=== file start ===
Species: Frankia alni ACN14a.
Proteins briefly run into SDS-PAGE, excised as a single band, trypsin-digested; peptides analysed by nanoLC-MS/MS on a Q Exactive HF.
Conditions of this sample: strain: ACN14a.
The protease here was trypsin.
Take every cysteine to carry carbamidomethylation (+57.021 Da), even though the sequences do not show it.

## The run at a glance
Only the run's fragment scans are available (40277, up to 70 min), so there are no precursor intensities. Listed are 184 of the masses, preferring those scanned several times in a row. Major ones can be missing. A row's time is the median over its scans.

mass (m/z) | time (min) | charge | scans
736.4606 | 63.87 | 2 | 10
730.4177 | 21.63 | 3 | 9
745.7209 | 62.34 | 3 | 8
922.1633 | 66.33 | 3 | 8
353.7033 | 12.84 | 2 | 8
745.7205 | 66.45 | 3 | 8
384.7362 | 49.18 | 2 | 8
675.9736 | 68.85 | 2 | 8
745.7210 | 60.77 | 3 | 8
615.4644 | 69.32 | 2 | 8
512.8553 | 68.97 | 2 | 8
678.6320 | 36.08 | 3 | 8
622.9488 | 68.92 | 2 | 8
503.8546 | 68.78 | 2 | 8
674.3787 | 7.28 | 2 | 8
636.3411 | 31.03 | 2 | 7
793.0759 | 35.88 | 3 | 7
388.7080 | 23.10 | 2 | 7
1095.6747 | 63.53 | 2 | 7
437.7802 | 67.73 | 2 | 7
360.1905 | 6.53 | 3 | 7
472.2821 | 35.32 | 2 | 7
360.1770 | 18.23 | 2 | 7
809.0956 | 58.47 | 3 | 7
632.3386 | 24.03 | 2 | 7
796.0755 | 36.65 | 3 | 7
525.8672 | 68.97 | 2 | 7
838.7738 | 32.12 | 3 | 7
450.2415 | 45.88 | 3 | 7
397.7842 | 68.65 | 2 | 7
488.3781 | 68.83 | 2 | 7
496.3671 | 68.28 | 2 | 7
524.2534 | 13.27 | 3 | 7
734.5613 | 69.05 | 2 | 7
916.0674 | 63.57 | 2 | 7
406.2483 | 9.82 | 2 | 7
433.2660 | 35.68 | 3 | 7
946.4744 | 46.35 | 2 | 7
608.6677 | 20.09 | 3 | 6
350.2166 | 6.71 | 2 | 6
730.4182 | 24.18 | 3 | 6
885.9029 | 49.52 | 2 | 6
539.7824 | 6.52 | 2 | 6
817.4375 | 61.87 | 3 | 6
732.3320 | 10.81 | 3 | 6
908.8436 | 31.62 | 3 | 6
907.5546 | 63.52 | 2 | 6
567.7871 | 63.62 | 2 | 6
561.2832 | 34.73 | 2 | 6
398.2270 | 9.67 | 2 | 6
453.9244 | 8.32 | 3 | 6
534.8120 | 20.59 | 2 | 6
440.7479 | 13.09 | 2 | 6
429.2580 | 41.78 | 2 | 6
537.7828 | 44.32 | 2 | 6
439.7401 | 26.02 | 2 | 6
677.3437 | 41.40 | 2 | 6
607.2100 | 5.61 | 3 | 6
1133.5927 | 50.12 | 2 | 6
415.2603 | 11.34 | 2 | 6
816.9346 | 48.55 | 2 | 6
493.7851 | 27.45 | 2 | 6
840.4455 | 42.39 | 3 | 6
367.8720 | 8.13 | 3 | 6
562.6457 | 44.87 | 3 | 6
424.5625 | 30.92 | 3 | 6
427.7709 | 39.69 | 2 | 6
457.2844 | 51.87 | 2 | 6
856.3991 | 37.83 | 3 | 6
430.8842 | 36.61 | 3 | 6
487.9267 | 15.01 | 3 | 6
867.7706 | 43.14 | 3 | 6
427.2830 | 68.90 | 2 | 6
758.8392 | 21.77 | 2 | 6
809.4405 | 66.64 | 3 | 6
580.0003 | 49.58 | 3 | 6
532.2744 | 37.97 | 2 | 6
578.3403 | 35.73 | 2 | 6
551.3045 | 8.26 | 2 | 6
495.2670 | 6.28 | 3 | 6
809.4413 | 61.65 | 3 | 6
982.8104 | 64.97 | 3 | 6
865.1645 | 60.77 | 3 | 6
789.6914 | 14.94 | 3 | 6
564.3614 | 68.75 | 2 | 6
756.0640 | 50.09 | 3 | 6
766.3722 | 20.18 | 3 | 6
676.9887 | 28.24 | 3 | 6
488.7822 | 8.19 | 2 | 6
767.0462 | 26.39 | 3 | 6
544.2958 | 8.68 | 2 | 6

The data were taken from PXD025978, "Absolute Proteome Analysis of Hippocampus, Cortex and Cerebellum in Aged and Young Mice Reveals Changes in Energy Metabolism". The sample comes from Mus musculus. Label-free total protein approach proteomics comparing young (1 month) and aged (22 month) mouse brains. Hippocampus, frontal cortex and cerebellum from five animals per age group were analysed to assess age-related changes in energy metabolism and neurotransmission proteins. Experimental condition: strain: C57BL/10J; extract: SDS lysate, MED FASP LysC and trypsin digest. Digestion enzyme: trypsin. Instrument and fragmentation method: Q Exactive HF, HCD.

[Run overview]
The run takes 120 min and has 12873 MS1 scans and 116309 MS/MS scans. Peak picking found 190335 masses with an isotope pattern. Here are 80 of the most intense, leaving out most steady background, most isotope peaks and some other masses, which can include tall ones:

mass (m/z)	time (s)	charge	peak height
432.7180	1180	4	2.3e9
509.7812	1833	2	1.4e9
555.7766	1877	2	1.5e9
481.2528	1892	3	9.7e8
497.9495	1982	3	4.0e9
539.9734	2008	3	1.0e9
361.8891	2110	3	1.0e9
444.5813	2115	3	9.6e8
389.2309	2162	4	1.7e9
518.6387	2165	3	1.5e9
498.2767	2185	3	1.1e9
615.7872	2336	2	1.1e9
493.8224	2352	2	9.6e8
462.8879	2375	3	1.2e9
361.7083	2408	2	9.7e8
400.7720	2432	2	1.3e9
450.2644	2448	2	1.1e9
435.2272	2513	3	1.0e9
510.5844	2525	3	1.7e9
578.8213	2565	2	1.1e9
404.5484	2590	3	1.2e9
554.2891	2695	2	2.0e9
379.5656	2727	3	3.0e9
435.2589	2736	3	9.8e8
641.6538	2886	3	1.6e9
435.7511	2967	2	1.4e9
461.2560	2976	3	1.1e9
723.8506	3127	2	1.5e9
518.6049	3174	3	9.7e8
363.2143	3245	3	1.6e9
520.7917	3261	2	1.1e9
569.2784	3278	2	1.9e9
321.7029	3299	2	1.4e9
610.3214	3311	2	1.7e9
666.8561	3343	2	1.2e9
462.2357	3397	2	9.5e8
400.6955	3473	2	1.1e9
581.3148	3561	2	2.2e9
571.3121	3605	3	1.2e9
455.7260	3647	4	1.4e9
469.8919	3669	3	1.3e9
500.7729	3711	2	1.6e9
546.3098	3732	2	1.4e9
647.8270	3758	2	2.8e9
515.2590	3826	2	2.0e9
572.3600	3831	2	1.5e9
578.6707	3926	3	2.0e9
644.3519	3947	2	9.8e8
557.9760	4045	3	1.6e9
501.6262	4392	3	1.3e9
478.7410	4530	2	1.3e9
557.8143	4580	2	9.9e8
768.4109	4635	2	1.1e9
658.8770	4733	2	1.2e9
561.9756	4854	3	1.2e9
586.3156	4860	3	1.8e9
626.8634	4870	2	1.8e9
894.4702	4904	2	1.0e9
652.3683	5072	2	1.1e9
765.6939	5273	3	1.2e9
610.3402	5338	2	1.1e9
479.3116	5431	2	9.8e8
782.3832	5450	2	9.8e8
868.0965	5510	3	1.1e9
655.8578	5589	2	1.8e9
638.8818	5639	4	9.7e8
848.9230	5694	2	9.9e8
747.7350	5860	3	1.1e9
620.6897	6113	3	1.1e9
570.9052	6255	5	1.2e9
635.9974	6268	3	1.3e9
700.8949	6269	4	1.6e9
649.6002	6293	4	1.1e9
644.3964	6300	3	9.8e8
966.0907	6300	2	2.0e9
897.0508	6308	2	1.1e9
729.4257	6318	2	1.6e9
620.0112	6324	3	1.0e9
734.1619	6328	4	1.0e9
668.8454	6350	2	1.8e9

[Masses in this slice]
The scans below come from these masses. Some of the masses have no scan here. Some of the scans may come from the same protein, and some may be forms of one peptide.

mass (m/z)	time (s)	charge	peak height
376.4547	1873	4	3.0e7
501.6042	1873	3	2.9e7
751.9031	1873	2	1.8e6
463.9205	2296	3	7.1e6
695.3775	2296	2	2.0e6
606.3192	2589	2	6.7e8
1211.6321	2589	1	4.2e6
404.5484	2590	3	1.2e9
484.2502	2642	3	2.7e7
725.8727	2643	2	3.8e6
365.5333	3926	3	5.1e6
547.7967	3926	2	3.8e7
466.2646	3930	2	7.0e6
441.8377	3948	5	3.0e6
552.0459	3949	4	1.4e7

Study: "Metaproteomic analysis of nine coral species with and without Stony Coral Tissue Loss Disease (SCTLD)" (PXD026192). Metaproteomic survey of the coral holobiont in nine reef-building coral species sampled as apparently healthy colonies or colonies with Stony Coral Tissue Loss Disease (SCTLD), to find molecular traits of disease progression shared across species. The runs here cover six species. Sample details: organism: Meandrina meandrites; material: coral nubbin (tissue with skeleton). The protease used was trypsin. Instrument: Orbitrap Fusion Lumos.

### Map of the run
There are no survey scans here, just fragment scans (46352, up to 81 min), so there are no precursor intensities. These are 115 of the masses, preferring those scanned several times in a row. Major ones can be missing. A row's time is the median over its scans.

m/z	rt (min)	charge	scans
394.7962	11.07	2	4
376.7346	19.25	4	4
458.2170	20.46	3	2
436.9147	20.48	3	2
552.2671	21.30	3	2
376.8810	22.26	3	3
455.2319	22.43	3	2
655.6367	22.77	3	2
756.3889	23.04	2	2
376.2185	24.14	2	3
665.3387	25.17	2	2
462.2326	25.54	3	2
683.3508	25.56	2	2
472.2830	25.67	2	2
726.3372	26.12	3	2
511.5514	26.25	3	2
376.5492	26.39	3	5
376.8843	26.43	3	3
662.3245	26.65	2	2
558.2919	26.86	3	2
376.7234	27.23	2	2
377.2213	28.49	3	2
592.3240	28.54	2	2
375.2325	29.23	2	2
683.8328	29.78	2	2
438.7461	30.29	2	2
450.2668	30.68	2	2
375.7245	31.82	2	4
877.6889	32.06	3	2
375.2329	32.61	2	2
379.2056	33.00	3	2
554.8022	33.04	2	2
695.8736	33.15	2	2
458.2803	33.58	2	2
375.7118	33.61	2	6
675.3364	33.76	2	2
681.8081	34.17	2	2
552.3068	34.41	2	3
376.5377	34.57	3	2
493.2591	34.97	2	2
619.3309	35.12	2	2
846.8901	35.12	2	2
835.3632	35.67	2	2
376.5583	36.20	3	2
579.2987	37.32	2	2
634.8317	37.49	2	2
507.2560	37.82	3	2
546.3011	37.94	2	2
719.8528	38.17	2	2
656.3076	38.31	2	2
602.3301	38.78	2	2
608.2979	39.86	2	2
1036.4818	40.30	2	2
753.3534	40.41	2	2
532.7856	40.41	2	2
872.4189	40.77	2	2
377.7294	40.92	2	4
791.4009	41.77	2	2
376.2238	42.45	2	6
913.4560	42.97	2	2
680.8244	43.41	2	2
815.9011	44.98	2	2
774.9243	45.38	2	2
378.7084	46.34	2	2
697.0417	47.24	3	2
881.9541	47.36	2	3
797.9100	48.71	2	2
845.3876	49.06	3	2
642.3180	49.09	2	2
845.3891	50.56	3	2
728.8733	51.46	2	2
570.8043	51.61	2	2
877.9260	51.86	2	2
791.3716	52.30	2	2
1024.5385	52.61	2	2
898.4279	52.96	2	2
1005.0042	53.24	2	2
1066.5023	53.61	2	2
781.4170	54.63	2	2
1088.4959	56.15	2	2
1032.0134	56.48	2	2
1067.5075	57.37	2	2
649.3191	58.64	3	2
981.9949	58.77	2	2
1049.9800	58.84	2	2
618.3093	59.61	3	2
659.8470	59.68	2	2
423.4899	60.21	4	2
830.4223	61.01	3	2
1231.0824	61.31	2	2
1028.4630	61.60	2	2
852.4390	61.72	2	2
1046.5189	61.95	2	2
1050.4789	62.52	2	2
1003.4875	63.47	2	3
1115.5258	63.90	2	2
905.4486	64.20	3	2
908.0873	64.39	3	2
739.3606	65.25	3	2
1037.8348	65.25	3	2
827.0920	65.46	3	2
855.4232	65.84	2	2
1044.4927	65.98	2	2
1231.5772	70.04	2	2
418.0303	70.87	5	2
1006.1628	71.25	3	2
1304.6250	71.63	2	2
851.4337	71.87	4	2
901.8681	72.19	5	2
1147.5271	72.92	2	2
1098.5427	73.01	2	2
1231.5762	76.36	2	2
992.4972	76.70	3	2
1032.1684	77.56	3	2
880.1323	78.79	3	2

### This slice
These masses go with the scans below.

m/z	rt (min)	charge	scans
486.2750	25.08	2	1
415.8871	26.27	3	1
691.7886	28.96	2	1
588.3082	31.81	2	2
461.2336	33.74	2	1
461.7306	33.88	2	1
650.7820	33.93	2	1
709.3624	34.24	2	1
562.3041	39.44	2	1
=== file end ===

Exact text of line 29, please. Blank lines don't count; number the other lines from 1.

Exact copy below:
360.1905 | 6.53 | 3 | 7